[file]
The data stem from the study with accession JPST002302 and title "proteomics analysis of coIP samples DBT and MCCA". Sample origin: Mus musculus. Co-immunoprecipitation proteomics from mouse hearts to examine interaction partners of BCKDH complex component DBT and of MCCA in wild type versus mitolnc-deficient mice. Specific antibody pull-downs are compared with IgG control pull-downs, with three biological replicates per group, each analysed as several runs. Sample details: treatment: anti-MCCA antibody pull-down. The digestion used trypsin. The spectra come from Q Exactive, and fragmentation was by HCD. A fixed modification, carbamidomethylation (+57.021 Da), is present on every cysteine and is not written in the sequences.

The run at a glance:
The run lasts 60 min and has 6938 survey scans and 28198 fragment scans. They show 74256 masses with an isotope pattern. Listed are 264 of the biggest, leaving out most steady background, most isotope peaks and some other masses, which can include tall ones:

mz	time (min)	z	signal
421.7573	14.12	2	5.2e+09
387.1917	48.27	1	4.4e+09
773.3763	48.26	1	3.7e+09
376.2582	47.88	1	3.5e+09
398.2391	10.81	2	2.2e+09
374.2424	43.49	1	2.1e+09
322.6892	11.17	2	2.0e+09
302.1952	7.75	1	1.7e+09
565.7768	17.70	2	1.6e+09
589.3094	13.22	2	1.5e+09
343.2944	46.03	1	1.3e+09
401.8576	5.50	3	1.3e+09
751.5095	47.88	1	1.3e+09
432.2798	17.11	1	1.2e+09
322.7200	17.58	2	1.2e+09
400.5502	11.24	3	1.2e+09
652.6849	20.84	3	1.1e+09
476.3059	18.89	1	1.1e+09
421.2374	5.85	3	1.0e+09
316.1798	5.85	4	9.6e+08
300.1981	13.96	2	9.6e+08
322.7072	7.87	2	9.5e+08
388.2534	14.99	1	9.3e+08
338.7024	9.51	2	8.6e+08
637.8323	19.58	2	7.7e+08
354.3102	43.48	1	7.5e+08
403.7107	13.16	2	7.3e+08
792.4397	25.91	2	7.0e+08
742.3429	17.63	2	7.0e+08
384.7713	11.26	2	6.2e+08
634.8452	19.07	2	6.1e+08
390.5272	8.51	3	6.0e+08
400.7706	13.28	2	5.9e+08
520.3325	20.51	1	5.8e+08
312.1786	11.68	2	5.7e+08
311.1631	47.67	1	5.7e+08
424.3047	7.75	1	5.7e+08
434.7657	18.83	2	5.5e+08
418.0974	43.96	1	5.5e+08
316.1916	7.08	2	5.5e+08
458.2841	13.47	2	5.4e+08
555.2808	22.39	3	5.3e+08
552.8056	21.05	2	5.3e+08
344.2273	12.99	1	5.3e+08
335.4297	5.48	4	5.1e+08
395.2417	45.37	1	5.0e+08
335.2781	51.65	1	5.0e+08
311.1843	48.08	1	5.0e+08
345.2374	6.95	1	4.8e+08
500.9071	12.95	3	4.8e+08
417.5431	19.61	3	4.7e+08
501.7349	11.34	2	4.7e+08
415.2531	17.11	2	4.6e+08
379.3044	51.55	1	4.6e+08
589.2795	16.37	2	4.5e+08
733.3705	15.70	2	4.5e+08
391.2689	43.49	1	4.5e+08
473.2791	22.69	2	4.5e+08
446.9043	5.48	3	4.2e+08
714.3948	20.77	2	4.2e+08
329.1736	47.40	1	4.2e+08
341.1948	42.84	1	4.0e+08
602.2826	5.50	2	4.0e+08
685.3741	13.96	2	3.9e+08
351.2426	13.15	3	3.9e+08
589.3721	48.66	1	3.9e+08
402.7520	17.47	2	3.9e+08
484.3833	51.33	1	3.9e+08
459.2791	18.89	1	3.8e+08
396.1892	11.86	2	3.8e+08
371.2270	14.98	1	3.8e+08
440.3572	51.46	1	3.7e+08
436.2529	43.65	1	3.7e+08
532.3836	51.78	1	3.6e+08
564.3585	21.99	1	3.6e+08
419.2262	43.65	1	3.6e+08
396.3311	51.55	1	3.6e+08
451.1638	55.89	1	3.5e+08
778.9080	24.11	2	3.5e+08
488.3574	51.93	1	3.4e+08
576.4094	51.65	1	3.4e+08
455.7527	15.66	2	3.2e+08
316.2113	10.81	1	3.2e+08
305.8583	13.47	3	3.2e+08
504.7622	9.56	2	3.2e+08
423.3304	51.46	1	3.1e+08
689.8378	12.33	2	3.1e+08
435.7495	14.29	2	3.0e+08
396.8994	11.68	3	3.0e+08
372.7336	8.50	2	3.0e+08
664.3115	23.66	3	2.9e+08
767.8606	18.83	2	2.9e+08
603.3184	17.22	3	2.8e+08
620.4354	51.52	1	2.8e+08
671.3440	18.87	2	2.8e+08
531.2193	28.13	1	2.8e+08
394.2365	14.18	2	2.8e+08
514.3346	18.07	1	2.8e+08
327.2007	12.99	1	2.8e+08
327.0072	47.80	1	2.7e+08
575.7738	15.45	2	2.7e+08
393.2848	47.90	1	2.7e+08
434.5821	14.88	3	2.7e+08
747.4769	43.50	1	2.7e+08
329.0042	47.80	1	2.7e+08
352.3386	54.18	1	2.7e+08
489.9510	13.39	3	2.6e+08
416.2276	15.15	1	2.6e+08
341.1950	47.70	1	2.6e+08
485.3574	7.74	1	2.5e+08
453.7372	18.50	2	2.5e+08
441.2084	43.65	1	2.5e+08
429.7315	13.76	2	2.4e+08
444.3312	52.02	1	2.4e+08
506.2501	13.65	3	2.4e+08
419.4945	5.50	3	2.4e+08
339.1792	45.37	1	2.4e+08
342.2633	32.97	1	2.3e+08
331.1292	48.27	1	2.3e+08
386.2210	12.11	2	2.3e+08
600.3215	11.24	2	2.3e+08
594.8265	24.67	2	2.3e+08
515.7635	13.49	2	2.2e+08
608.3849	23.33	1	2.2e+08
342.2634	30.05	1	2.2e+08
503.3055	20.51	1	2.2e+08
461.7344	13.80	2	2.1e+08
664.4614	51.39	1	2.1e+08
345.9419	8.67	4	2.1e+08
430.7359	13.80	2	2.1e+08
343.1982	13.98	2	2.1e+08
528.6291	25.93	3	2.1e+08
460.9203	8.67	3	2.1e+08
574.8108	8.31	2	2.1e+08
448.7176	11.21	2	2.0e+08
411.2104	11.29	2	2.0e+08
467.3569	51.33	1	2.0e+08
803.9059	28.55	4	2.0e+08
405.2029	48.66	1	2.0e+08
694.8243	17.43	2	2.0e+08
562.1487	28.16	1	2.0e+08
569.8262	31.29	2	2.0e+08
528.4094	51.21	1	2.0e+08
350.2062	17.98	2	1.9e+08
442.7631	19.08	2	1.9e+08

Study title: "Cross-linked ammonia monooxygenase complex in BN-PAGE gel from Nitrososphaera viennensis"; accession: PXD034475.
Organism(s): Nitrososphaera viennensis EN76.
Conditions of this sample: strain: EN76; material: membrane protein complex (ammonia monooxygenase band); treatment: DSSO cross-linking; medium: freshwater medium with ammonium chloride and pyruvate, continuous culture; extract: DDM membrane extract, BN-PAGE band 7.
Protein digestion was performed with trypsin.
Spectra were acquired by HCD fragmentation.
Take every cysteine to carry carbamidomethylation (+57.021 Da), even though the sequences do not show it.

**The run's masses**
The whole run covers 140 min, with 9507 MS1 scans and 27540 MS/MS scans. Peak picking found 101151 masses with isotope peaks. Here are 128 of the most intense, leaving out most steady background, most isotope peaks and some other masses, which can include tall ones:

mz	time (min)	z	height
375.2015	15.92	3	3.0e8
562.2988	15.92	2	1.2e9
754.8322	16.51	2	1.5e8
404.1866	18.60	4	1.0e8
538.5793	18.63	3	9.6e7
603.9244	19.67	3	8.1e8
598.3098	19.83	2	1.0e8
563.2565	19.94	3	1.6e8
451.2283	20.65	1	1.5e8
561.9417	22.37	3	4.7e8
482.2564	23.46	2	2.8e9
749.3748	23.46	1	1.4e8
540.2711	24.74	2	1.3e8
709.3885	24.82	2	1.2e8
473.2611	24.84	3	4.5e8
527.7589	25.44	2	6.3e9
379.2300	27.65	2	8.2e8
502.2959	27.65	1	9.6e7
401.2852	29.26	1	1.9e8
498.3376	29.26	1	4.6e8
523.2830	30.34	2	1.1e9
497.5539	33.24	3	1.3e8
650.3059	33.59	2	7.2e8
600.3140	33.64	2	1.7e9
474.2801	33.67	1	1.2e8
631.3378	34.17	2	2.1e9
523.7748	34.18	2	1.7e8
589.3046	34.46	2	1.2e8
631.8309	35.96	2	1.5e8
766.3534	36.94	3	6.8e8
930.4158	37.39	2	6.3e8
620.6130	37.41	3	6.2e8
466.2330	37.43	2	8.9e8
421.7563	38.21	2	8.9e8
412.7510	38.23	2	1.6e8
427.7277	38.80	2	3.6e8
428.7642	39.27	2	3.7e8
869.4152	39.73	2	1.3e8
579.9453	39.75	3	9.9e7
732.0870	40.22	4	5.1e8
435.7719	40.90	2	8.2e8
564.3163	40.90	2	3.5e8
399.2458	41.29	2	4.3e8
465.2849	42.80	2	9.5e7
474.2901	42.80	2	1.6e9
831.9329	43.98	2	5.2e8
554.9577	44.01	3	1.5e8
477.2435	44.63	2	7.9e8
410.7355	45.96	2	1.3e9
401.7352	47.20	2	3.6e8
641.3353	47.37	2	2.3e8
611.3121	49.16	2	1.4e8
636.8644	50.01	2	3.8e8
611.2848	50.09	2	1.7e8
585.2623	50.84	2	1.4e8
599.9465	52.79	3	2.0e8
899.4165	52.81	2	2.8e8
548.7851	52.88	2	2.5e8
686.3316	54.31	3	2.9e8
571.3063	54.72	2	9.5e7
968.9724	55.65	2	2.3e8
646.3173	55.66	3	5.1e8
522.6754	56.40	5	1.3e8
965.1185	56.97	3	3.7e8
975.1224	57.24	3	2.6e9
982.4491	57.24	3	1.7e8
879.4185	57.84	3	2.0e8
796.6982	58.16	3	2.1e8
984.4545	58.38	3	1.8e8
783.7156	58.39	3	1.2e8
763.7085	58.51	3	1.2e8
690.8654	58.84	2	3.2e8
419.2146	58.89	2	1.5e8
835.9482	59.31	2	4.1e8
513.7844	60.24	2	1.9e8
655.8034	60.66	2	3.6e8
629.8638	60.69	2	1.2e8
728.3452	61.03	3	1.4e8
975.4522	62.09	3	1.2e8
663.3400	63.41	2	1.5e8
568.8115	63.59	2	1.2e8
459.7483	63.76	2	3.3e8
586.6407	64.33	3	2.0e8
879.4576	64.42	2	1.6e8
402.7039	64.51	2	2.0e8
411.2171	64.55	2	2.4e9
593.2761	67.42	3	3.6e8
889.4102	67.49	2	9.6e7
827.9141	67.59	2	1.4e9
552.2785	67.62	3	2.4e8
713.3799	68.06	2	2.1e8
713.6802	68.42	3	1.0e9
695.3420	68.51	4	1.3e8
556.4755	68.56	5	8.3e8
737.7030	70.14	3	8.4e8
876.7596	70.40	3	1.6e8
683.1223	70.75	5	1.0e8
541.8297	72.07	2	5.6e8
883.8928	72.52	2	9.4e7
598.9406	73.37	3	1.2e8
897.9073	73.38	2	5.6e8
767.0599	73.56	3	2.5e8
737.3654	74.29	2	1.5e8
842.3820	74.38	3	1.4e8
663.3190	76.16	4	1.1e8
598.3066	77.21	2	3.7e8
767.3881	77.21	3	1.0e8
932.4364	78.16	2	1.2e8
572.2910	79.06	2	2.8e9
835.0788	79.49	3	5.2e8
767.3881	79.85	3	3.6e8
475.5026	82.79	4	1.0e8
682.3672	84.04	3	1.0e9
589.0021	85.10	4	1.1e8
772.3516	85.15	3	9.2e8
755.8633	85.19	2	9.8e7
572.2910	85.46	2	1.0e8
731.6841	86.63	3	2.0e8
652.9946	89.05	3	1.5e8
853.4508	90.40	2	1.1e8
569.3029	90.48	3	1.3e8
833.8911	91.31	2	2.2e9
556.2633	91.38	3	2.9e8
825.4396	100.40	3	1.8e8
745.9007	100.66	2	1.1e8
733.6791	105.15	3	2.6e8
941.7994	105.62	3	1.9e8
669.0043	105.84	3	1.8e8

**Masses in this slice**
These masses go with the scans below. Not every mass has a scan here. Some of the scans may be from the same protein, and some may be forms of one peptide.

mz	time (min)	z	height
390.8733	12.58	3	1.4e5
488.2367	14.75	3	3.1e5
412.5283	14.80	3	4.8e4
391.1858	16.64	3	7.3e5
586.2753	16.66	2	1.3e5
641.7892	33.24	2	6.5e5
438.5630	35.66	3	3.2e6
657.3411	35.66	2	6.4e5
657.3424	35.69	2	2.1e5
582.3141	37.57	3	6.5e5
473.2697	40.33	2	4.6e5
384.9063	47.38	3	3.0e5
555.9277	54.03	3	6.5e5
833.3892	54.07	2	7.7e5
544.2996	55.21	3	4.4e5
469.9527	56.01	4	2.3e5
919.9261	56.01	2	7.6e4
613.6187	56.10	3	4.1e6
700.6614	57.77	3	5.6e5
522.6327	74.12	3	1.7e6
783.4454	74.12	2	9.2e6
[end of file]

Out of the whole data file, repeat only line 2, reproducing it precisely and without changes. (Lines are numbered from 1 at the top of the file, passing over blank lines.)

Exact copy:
The run at a glance: